Padma Desai had both a scholarly and a personal understanding of the impact that systems of total control can have on human productivity and welfare.
As an economist, Desai, who has died aged 91, calculated the damage caused by misallocation under the Soviet command economy. And as an Indian woman, she battled patriarchal laws to divorce her emotionally abusive husband.
Desai was born in Surat, India in 1931, to Shanta and Kalidas, a Cambridge-educated literature professor. The third of four siblings, she excelled in school and earned a scholarship to study economics at what was then Bombay university in 1951. While at university, her family left her with little choice but to marry her college fling.
Desai’s academic brilliance won her a scholarship to pursue graduate studies at Harvard University. In 1955, she sailed alone on the aptly named SS Independence.
While at Harvard, Desai took courses with the economists Alexander Gerschenkron and Robert Solow. Decades later, she explained the deceleration in Soviet growth rates using Solow’s insights, which separated long-term growth from technological productivity and from growth driven by capital.
Desai extended Gerschenkron’s critique of Soviet growth in her 1989 book Perestroika in PerspectiveIn a first-of-its-kind empirical analysis, she demonstrated the loss of efficiency that resulted from the misallocation of resources within the command economy, and estimated the losses suffered by each sector.
Before examining the Soviet system, Desai applied the same methods to analyze different sectors in India, adapting Soviet-American economist Wassily Leontief’s techniques. She received her doctorate in 1960. But her academic success was accompanied by a sense of personal defeat — she was trying , and failing, to leave her difficult marriage.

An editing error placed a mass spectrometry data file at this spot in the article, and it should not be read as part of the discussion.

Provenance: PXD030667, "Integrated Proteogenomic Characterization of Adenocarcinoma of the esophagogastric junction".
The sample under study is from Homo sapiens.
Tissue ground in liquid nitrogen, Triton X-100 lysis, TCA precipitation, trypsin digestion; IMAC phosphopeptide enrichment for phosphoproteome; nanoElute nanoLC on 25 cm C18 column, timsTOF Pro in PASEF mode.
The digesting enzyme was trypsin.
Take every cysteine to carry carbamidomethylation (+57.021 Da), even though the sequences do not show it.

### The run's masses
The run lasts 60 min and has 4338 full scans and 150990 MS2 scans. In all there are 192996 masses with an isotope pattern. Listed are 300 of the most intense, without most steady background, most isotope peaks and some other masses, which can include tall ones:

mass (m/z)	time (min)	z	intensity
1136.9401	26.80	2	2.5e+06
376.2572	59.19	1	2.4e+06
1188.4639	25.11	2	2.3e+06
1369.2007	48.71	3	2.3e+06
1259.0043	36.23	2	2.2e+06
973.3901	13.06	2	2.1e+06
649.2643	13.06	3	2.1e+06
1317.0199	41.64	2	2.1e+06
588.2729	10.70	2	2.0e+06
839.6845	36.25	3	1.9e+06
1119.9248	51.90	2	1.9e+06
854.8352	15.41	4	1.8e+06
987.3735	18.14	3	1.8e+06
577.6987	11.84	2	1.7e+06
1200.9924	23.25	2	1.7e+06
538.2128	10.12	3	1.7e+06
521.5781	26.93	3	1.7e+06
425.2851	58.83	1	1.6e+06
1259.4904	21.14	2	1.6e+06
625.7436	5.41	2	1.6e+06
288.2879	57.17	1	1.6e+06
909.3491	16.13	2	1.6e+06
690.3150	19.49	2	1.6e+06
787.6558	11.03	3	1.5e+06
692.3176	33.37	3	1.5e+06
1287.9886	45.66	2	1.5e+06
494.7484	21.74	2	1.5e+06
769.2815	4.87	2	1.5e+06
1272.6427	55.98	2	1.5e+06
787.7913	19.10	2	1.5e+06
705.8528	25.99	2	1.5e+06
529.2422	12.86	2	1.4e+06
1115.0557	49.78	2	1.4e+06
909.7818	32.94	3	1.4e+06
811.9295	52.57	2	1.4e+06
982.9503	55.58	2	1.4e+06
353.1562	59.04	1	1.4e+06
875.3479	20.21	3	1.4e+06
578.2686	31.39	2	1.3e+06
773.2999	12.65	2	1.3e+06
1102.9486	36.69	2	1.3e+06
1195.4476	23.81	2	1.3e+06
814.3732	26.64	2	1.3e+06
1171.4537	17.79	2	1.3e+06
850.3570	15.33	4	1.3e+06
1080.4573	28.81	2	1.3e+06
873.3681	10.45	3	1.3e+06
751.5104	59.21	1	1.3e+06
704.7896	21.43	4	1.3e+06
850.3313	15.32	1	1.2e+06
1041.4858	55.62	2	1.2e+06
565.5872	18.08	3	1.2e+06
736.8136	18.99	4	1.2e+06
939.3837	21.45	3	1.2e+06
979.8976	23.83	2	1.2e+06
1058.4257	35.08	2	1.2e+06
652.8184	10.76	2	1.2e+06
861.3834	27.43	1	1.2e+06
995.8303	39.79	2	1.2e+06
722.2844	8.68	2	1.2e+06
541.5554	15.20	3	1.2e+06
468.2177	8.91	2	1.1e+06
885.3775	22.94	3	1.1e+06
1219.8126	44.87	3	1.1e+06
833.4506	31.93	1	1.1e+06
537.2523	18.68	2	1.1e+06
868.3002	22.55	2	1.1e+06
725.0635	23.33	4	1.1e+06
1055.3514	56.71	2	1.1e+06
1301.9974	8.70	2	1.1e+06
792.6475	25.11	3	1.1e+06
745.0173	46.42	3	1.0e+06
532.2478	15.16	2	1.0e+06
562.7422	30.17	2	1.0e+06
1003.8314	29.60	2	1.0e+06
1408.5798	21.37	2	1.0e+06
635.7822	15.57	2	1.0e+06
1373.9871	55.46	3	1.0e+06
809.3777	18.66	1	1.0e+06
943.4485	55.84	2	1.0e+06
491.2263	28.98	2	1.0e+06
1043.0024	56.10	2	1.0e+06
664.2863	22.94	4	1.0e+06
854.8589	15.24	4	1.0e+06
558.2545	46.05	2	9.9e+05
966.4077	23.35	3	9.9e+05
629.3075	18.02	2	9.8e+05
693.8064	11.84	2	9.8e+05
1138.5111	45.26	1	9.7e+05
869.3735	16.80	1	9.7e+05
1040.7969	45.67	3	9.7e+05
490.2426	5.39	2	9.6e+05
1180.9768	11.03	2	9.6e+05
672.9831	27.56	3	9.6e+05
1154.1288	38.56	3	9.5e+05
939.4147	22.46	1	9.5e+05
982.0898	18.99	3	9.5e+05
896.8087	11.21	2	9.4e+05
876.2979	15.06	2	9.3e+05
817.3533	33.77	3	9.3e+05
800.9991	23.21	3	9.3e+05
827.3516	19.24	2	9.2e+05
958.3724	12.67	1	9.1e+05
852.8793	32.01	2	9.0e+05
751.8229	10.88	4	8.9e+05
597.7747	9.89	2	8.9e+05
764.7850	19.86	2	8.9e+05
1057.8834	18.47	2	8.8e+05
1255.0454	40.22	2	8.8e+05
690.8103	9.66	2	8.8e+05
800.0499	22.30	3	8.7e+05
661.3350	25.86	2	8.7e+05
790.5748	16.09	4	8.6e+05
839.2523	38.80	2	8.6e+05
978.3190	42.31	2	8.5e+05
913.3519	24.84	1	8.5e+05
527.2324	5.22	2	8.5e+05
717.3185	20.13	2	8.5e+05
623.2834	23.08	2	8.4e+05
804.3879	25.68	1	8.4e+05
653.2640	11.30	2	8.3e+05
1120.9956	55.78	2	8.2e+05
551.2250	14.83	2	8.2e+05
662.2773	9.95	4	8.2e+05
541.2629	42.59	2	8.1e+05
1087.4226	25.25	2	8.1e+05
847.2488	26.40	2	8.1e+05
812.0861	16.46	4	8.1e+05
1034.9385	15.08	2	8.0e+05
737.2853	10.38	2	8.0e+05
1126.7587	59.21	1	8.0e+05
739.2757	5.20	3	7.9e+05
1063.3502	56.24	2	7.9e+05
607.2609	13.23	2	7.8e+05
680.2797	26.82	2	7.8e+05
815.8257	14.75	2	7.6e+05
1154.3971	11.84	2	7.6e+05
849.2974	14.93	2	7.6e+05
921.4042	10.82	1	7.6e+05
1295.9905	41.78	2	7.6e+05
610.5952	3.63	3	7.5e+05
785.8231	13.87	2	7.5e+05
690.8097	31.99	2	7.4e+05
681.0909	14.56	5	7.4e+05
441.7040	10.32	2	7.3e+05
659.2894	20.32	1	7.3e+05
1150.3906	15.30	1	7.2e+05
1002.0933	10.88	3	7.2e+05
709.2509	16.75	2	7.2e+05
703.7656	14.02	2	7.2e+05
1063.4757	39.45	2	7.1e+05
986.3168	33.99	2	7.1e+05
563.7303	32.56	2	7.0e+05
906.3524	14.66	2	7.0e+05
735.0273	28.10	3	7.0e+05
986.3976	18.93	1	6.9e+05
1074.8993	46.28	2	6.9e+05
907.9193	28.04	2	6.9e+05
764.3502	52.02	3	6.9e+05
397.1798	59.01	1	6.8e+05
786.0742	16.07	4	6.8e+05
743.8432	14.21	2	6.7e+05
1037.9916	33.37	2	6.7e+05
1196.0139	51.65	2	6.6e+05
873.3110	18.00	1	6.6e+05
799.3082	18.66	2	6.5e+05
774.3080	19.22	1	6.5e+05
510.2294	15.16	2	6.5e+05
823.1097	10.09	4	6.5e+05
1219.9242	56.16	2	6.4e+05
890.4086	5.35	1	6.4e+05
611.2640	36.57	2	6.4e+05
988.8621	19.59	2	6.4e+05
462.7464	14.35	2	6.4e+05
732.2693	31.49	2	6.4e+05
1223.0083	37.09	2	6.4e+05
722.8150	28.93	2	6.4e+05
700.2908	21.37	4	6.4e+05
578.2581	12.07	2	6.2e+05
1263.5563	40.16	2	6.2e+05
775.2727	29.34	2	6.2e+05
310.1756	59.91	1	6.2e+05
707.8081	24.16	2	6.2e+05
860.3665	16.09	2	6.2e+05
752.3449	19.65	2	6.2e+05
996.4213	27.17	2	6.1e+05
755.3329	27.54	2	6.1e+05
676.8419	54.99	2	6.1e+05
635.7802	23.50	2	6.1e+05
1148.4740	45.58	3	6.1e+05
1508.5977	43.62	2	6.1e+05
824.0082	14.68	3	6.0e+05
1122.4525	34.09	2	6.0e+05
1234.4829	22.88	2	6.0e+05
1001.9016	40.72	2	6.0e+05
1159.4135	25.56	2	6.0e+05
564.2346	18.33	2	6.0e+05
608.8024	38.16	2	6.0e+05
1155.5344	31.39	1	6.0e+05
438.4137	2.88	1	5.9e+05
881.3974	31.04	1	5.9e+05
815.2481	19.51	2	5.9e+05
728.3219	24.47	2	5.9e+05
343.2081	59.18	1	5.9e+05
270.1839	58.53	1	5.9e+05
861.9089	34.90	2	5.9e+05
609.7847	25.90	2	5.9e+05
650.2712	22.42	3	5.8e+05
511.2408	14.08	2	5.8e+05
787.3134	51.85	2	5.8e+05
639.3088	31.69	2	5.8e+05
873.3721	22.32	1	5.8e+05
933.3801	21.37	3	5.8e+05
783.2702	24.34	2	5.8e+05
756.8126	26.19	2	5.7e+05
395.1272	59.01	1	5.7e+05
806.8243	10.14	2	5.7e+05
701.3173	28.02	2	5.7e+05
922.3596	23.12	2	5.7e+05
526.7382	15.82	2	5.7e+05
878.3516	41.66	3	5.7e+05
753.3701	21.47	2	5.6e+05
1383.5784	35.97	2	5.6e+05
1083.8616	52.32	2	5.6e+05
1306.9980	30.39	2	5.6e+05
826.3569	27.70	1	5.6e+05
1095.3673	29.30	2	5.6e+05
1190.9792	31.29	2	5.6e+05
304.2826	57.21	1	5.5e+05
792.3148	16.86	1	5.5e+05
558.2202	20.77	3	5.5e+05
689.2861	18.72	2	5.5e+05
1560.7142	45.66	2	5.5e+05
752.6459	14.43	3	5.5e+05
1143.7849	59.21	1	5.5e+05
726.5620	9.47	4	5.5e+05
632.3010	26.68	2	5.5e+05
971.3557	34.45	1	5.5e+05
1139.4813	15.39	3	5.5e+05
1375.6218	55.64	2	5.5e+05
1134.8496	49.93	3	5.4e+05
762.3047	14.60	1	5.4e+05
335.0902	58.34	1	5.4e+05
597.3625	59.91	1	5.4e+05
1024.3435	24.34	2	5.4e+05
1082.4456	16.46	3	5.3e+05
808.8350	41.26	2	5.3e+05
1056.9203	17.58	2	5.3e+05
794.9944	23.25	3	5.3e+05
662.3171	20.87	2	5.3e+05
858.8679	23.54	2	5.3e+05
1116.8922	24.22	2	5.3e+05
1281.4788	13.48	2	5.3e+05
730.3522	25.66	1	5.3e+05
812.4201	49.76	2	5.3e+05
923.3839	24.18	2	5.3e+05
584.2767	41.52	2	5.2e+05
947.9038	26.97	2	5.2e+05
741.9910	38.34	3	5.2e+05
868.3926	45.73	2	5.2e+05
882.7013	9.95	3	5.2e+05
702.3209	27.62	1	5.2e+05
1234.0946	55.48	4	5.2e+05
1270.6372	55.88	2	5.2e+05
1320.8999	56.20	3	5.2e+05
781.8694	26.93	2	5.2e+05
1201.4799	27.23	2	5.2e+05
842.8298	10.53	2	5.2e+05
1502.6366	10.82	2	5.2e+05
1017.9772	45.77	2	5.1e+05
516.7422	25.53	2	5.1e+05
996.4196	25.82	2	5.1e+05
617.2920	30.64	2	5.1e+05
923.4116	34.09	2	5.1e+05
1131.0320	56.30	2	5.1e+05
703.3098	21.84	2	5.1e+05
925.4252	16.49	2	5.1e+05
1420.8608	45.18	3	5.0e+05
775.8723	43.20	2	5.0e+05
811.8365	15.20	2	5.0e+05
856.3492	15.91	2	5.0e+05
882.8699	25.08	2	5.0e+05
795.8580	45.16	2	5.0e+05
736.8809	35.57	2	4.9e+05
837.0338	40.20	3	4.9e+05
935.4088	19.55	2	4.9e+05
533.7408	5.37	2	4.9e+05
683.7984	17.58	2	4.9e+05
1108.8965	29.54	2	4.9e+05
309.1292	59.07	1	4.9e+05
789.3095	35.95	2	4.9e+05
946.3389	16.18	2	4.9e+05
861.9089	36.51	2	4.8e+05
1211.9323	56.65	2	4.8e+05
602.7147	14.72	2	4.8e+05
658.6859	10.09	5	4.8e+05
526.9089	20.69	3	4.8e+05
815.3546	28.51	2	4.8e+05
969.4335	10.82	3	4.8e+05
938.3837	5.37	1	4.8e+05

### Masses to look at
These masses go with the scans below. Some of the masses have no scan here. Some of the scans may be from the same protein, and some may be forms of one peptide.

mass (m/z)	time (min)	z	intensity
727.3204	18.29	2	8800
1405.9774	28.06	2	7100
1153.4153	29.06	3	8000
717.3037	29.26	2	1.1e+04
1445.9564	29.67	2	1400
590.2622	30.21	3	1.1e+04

In 1959, Desai joined the Delhi School of Economics as an associate professor. Soon after, the economist Jagdish Bhagwati — whom she first befriended in 1956 — also joined the faculty.
In their 1968 book India: Planning for IndustrializationBhagwati’s expertise in foreign trade combined with Desai’s empirical understanding of every sector of the Indian economy produced a landmark critique of India’s industrial planning system. They highlighted the irrationality of the licensing and controls system. helped liberalize the Indian economy after their ideas percolated into government reports and influenced technocrats such as Manmohan Singh.
In 1968, Bhagwati, an emerging superstar, received an offer from MIT. He had been in love with Desai since their first meeting, and had hoped to marry her in Delhi. regulation that they critiqued.
After years of futile attempts, Desai got divorced in 1969, by converting to Christianity, because religious conversion was grounds for divorce. But it would take a second divorce decree in Massachusetts in 1977 to protect the couple’s Mexican marriage certificate from Indian laws.
Despite Desai’s personal setbacks, she was an exceptional mentor to students at the Delhi School of Economics, and her book with Bhagwati eventually became a bestseller. However, she received less credit for it, which prompted her shift to study the Soviet economy — a field in which she had a better chance of making a name for herself. Her work was published in top journals.
The economics profession rewards a high degree of specialization and pejoratively dubs scholars such as Desai working across different subfields as country experts. Yet in Desai’s view, there was little point in studying trade deficits without understanding industrial policy, as the absence of price signals to provide co-ordination was the root of the problem in centrally controlled economies. Mirroring Tolstoy’s portrayal of families, she showed that while developed countries are often alike, the economic malaise of each stagnant nation must be studied in its own context.
Desai joined Columbia University as a professor of economics in 1980, along with Bhagwati. Her impact extended beyond academia — she advised US policymakers and enlightened the public on Russia’s economic liberalisation via appearances on television.
In 2012, Desai published her inspiring memoir Breaking outin which she described her journey to become a free American woman, while working to help people in shackled economies.
The writer is an economist at George Mason University